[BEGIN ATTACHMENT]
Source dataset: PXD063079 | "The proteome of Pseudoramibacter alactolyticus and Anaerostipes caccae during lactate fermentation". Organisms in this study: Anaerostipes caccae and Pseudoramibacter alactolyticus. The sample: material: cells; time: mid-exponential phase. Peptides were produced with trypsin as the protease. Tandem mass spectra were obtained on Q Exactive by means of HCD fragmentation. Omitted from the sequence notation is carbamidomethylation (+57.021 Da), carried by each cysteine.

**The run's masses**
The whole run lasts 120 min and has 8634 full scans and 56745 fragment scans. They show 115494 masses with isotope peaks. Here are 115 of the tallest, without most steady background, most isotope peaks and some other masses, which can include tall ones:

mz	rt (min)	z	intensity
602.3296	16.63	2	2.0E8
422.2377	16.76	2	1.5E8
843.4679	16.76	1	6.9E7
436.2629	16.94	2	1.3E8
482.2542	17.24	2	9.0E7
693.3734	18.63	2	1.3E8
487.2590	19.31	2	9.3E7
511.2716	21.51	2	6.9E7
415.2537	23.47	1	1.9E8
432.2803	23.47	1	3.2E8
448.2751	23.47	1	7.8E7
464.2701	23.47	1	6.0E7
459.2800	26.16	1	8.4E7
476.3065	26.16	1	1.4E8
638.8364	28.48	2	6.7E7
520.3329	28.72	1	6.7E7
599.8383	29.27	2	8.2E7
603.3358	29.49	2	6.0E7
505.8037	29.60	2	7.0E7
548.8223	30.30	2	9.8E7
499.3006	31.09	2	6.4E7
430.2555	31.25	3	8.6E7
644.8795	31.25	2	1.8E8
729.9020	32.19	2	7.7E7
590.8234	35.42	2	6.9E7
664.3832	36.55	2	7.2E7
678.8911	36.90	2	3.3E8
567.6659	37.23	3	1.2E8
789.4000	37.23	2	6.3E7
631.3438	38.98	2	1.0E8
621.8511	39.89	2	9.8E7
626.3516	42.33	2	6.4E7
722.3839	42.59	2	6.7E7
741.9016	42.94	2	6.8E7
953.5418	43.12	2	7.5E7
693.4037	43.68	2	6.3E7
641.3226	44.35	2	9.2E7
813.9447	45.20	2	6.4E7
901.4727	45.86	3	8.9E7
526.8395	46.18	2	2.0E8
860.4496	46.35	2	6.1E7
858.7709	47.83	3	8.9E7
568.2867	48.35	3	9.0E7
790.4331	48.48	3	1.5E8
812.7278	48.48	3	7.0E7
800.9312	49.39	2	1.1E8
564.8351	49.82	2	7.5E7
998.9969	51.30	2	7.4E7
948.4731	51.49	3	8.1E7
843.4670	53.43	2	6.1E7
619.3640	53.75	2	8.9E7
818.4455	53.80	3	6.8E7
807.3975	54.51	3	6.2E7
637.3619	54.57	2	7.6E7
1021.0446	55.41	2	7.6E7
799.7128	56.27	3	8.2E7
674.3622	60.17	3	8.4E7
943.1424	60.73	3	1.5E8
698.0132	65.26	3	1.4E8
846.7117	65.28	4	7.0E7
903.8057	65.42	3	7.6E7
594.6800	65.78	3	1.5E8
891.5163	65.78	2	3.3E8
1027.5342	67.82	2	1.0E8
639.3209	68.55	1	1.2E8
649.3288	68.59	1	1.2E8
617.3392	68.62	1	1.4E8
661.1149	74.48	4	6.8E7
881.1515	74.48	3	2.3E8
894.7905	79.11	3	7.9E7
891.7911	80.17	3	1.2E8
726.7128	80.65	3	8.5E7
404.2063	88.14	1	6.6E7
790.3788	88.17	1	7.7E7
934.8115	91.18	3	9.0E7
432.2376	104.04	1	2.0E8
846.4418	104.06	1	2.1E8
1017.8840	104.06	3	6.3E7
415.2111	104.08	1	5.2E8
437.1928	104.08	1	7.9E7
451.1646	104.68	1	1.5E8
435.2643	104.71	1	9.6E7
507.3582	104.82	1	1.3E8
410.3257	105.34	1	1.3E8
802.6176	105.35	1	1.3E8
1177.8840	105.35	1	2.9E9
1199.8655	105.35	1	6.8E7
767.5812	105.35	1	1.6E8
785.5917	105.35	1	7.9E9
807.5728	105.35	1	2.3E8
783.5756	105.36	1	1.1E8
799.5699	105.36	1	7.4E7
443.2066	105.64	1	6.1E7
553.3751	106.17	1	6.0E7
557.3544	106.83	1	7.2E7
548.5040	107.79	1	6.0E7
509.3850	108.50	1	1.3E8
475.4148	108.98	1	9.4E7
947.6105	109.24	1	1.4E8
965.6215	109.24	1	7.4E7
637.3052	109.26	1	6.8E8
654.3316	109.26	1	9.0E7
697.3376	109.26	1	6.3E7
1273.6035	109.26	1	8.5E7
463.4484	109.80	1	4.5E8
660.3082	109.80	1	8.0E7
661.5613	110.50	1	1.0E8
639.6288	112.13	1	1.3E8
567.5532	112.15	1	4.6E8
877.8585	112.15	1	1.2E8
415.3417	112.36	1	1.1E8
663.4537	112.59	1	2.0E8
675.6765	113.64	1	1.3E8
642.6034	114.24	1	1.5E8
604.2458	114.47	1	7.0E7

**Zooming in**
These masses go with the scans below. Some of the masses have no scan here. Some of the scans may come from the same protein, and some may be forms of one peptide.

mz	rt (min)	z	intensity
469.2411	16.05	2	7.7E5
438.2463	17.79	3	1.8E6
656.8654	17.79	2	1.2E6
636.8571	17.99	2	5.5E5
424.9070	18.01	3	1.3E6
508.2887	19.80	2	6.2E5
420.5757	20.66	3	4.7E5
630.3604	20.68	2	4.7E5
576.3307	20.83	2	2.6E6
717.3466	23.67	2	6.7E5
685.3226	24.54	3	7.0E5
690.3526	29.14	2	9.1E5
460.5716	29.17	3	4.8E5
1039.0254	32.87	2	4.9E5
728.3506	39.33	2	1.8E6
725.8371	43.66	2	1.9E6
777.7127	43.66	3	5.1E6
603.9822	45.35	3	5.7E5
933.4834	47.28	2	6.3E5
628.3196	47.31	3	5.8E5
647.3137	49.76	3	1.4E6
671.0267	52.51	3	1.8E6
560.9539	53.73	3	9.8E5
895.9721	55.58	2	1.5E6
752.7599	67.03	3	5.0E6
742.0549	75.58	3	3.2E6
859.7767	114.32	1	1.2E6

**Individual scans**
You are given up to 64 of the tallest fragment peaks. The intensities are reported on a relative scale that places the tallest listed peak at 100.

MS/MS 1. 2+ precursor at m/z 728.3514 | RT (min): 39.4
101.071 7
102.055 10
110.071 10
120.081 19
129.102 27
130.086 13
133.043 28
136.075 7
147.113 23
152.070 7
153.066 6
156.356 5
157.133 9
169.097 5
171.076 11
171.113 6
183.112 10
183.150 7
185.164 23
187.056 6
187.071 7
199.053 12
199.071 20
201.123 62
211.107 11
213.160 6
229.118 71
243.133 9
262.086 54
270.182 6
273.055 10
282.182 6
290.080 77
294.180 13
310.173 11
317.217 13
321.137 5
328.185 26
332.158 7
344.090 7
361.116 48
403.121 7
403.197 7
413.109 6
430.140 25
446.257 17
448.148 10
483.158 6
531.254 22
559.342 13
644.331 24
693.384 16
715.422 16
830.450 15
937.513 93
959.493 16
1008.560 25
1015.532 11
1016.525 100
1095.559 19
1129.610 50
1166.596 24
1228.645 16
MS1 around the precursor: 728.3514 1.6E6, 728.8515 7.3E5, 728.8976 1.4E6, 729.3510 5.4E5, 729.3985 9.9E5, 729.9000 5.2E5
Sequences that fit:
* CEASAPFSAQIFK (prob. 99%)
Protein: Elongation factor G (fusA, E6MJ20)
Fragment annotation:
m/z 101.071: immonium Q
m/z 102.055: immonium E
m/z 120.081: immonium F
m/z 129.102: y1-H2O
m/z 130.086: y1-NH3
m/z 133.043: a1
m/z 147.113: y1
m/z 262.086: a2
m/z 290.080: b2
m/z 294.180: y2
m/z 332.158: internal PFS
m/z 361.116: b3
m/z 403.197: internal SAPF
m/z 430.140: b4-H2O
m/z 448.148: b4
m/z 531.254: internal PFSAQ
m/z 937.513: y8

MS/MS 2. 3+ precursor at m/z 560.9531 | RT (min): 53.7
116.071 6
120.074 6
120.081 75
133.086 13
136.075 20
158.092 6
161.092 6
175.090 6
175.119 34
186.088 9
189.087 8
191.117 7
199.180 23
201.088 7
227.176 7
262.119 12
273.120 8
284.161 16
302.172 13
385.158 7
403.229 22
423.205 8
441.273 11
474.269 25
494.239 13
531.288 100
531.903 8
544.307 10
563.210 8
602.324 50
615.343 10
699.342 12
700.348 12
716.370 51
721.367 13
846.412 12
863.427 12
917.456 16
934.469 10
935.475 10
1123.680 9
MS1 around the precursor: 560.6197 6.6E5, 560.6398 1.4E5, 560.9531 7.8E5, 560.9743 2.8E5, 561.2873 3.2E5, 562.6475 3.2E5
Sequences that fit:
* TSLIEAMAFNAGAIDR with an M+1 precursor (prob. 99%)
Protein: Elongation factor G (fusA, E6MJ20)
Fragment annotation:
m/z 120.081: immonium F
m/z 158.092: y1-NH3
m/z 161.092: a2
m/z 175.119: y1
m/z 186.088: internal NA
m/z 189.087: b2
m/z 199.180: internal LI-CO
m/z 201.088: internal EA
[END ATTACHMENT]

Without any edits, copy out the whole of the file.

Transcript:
Source dataset: PXD063079 | "The proteome of Pseudoramibacter alactolyticus and Anaerostipes caccae during lactate fermentation". Organisms in this study: Anaerostipes caccae and Pseudoramibacter alactolyticus. The sample: material: cells; time: mid-exponential phase. Peptides were produced with trypsin as the protease. Tandem mass spectra were obtained on Q Exactive by means of HCD fragmentation. Omitted from the sequence notation is carbamidomethylation (+57.021 Da), carried by each cysteine.

**The run's masses**
The whole run lasts 120 min and has 8634 full scans and 56745 fragment scans. They show 115494 masses with isotope peaks. Here are 115 of the tallest, without most steady background, most isotope peaks and some other masses, which can include tall ones:

mz	rt (min)	z	intensity
602.3296	16.63	2	2.0E8
422.2377	16.76	2	1.5E8
843.4679	16.76	1	6.9E7
436.2629	16.94	2	1.3E8
482.2542	17.24	2	9.0E7
693.3734	18.63	2	1.3E8
487.2590	19.31	2	9.3E7
511.2716	21.51	2	6.9E7
415.2537	23.47	1	1.9E8
432.2803	23.47	1	3.2E8
448.2751	23.47	1	7.8E7
464.2701	23.47	1	6.0E7
459.2800	26.16	1	8.4E7
476.3065	26.16	1	1.4E8
638.8364	28.48	2	6.7E7
520.3329	28.72	1	6.7E7
599.8383	29.27	2	8.2E7
603.3358	29.49	2	6.0E7
505.8037	29.60	2	7.0E7
548.8223	30.30	2	9.8E7
499.3006	31.09	2	6.4E7
430.2555	31.25	3	8.6E7
644.8795	31.25	2	1.8E8
729.9020	32.19	2	7.7E7
590.8234	35.42	2	6.9E7
664.3832	36.55	2	7.2E7
678.8911	36.90	2	3.3E8
567.6659	37.23	3	1.2E8
789.4000	37.23	2	6.3E7
631.3438	38.98	2	1.0E8
621.8511	39.89	2	9.8E7
626.3516	42.33	2	6.4E7
722.3839	42.59	2	6.7E7
741.9016	42.94	2	6.8E7
953.5418	43.12	2	7.5E7
693.4037	43.68	2	6.3E7
641.3226	44.35	2	9.2E7
813.9447	45.20	2	6.4E7
901.4727	45.86	3	8.9E7
526.8395	46.18	2	2.0E8
860.4496	46.35	2	6.1E7
858.7709	47.83	3	8.9E7
568.2867	48.35	3	9.0E7
790.4331	48.48	3	1.5E8
812.7278	48.48	3	7.0E7
800.9312	49.39	2	1.1E8
564.8351	49.82	2	7.5E7
998.9969	51.30	2	7.4E7
948.4731	51.49	3	8.1E7
843.4670	53.43	2	6.1E7
619.3640	53.75	2	8.9E7
818.4455	53.80	3	6.8E7
807.3975	54.51	3	6.2E7
637.3619	54.57	2	7.6E7
1021.0446	55.41	2	7.6E7
799.7128	56.27	3	8.2E7
674.3622	60.17	3	8.4E7
943.1424	60.73	3	1.5E8
698.0132	65.26	3	1.4E8
846.7117	65.28	4	7.0E7
903.8057	65.42	3	7.6E7
594.6800	65.78	3	1.5E8
891.5163	65.78	2	3.3E8
1027.5342	67.82	2	1.0E8
639.3209	68.55	1	1.2E8
649.3288	68.59	1	1.2E8
617.3392	68.62	1	1.4E8
661.1149	74.48	4	6.8E7
881.1515	74.48	3	2.3E8
894.7905	79.11	3	7.9E7
891.7911	80.17	3	1.2E8
726.7128	80.65	3	8.5E7
404.2063	88.14	1	6.6E7
790.3788	88.17	1	7.7E7
934.8115	91.18	3	9.0E7
432.2376	104.04	1	2.0E8
846.4418	104.06	1	2.1E8
1017.8840	104.06	3	6.3E7
415.2111	104.08	1	5.2E8
437.1928	104.08	1	7.9E7
451.1646	104.68	1	1.5E8
435.2643	104.71	1	9.6E7
507.3582	104.82	1	1.3E8
410.3257	105.34	1	1.3E8
802.6176	105.35	1	1.3E8
1177.8840	105.35	1	2.9E9
1199.8655	105.35	1	6.8E7
767.5812	105.35	1	1.6E8
785.5917	105.35	1	7.9E9
807.5728	105.35	1	2.3E8
783.5756	105.36	1	1.1E8
799.5699	105.36	1	7.4E7
443.2066	105.64	1	6.1E7
553.3751	106.17	1	6.0E7
557.3544	106.83	1	7.2E7
548.5040	107.79	1	6.0E7
509.3850	108.50	1	1.3E8
475.4148	108.98	1	9.4E7
947.6105	109.24	1	1.4E8
965.6215	109.24	1	7.4E7
637.3052	109.26	1	6.8E8
654.3316	109.26	1	9.0E7
697.3376	109.26	1	6.3E7
1273.6035	109.26	1	8.5E7
463.4484	109.80	1	4.5E8
660.3082	109.80	1	8.0E7
661.5613	110.50	1	1.0E8
639.6288	112.13	1	1.3E8
567.5532	112.15	1	4.6E8
877.8585	112.15	1	1.2E8
415.3417	112.36	1	1.1E8
663.4537	112.59	1	2.0E8
675.6765	113.64	1	1.3E8
642.6034	114.24	1	1.5E8
604.2458	114.47	1	7.0E7

**Zooming in**
These masses go with the scans below. Some of the masses have no scan here. Some of the scans may come from the same protein, and some may be forms of one peptide.

mz	rt (min)	z	intensity
469.2411	16.05	2	7.7E5
438.2463	17.79	3	1.8E6
656.8654	17.79	2	1.2E6
636.8571	17.99	2	5.5E5
424.9070	18.01	3	1.3E6
508.2887	19.80	2	6.2E5
420.5757	20.66	3	4.7E5
630.3604	20.68	2	4.7E5
576.3307	20.83	2	2.6E6
717.3466	23.67	2	6.7E5
685.3226	24.54	3	7.0E5
690.3526	29.14	2	9.1E5
460.5716	29.17	3	4.8E5
1039.0254	32.87	2	4.9E5
728.3506	39.33	2	1.8E6
725.8371	43.66	2	1.9E6
777.7127	43.66	3	5.1E6
603.9822	45.35	3	5.7E5
933.4834	47.28	2	6.3E5
628.3196	47.31	3	5.8E5
647.3137	49.76	3	1.4E6
671.0267	52.51	3	1.8E6
560.9539	53.73	3	9.8E5
895.9721	55.58	2	1.5E6
752.7599	67.03	3	5.0E6
742.0549	75.58	3	3.2E6
859.7767	114.32	1	1.2E6

**Individual scans**
You are given up to 64 of the tallest fragment peaks. The intensities are reported on a relative scale that places the tallest listed peak at 100.

MS/MS 1. 2+ precursor at m/z 728.3514 | RT (min): 39.4
101.071 7
102.055 10
110.071 10
120.081 19
129.102 27
130.086 13
133.043 28
136.075 7
147.113 23
152.070 7
153.066 6
156.356 5
157.133 9
169.097 5
171.076 11
171.113 6
183.112 10
183.150 7
185.164 23
187.056 6
187.071 7
199.053 12
199.071 20
201.123 62
211.107 11
213.160 6
229.118 71
243.133 9
262.086 54
270.182 6
273.055 10
282.182 6
290.080 77
294.180 13
310.173 11
317.217 13
321.137 5
328.185 26
332.158 7
344.090 7
361.116 48
403.121 7
403.197 7
413.109 6
430.140 25
446.257 17
448.148 10
483.158 6
531.254 22
559.342 13
644.331 24
693.384 16
715.422 16
830.450 15
937.513 93
959.493 16
1008.560 25
1015.532 11
1016.525 100
1095.559 19
1129.610 50
1166.596 24
1228.645 16
MS1 around the precursor: 728.3514 1.6E6, 728.8515 7.3E5, 728.8976 1.4E6, 729.3510 5.4E5, 729.3985 9.9E5, 729.9000 5.2E5
Sequences that fit:
* CEASAPFSAQIFK (prob. 99%)
Protein: Elongation factor G (fusA, E6MJ20)
Fragment annotation:
m/z 101.071: immonium Q
m/z 102.055: immonium E
m/z 120.081: immonium F
m/z 129.102: y1-H2O
m/z 130.086: y1-NH3
m/z 133.043: a1
m/z 147.113: y1
m/z 262.086: a2
m/z 290.080: b2
m/z 294.180: y2
m/z 332.158: internal PFS
m/z 361.116: b3
m/z 403.197: internal SAPF
m/z 430.140: b4-H2O
m/z 448.148: b4
m/z 531.254: internal PFSAQ
m/z 937.513: y8

MS/MS 2. 3+ precursor at m/z 560.9531 | RT (min): 53.7
116.071 6
120.074 6
120.081 75
133.086 13
136.075 20
158.092 6
161.092 6
175.090 6
175.119 34
186.088 9
189.087 8
191.117 7
199.180 23
201.088 7
227.176 7
262.119 12
273.120 8
284.161 16
302.172 13
385.158 7
403.229 22
423.205 8
441.273 11
474.269 25
494.239 13
531.288 100
531.903 8
544.307 10
563.210 8
602.324 50
615.343 10
699.342 12
700.348 12
716.370 51
721.367 13
846.412 12
863.427 12
917.456 16
934.469 10
935.475 10
1123.680 9
MS1 around the precursor: 560.6197 6.6E5, 560.6398 1.4E5, 560.9531 7.8E5, 560.9743 2.8E5, 561.2873 3.2E5, 562.6475 3.2E5
Sequences that fit:
* TSLIEAMAFNAGAIDR with an M+1 precursor (prob. 99%)
Protein: Elongation factor G (fusA, E6MJ20)
Fragment annotation:
m/z 120.081: immonium F
m/z 158.092: y1-NH3
m/z 161.092: a2
m/z 175.119: y1
m/z 186.088: internal NA
m/z 189.087: b2
m/z 199.180: internal LI-CO
m/z 201.088: internal EA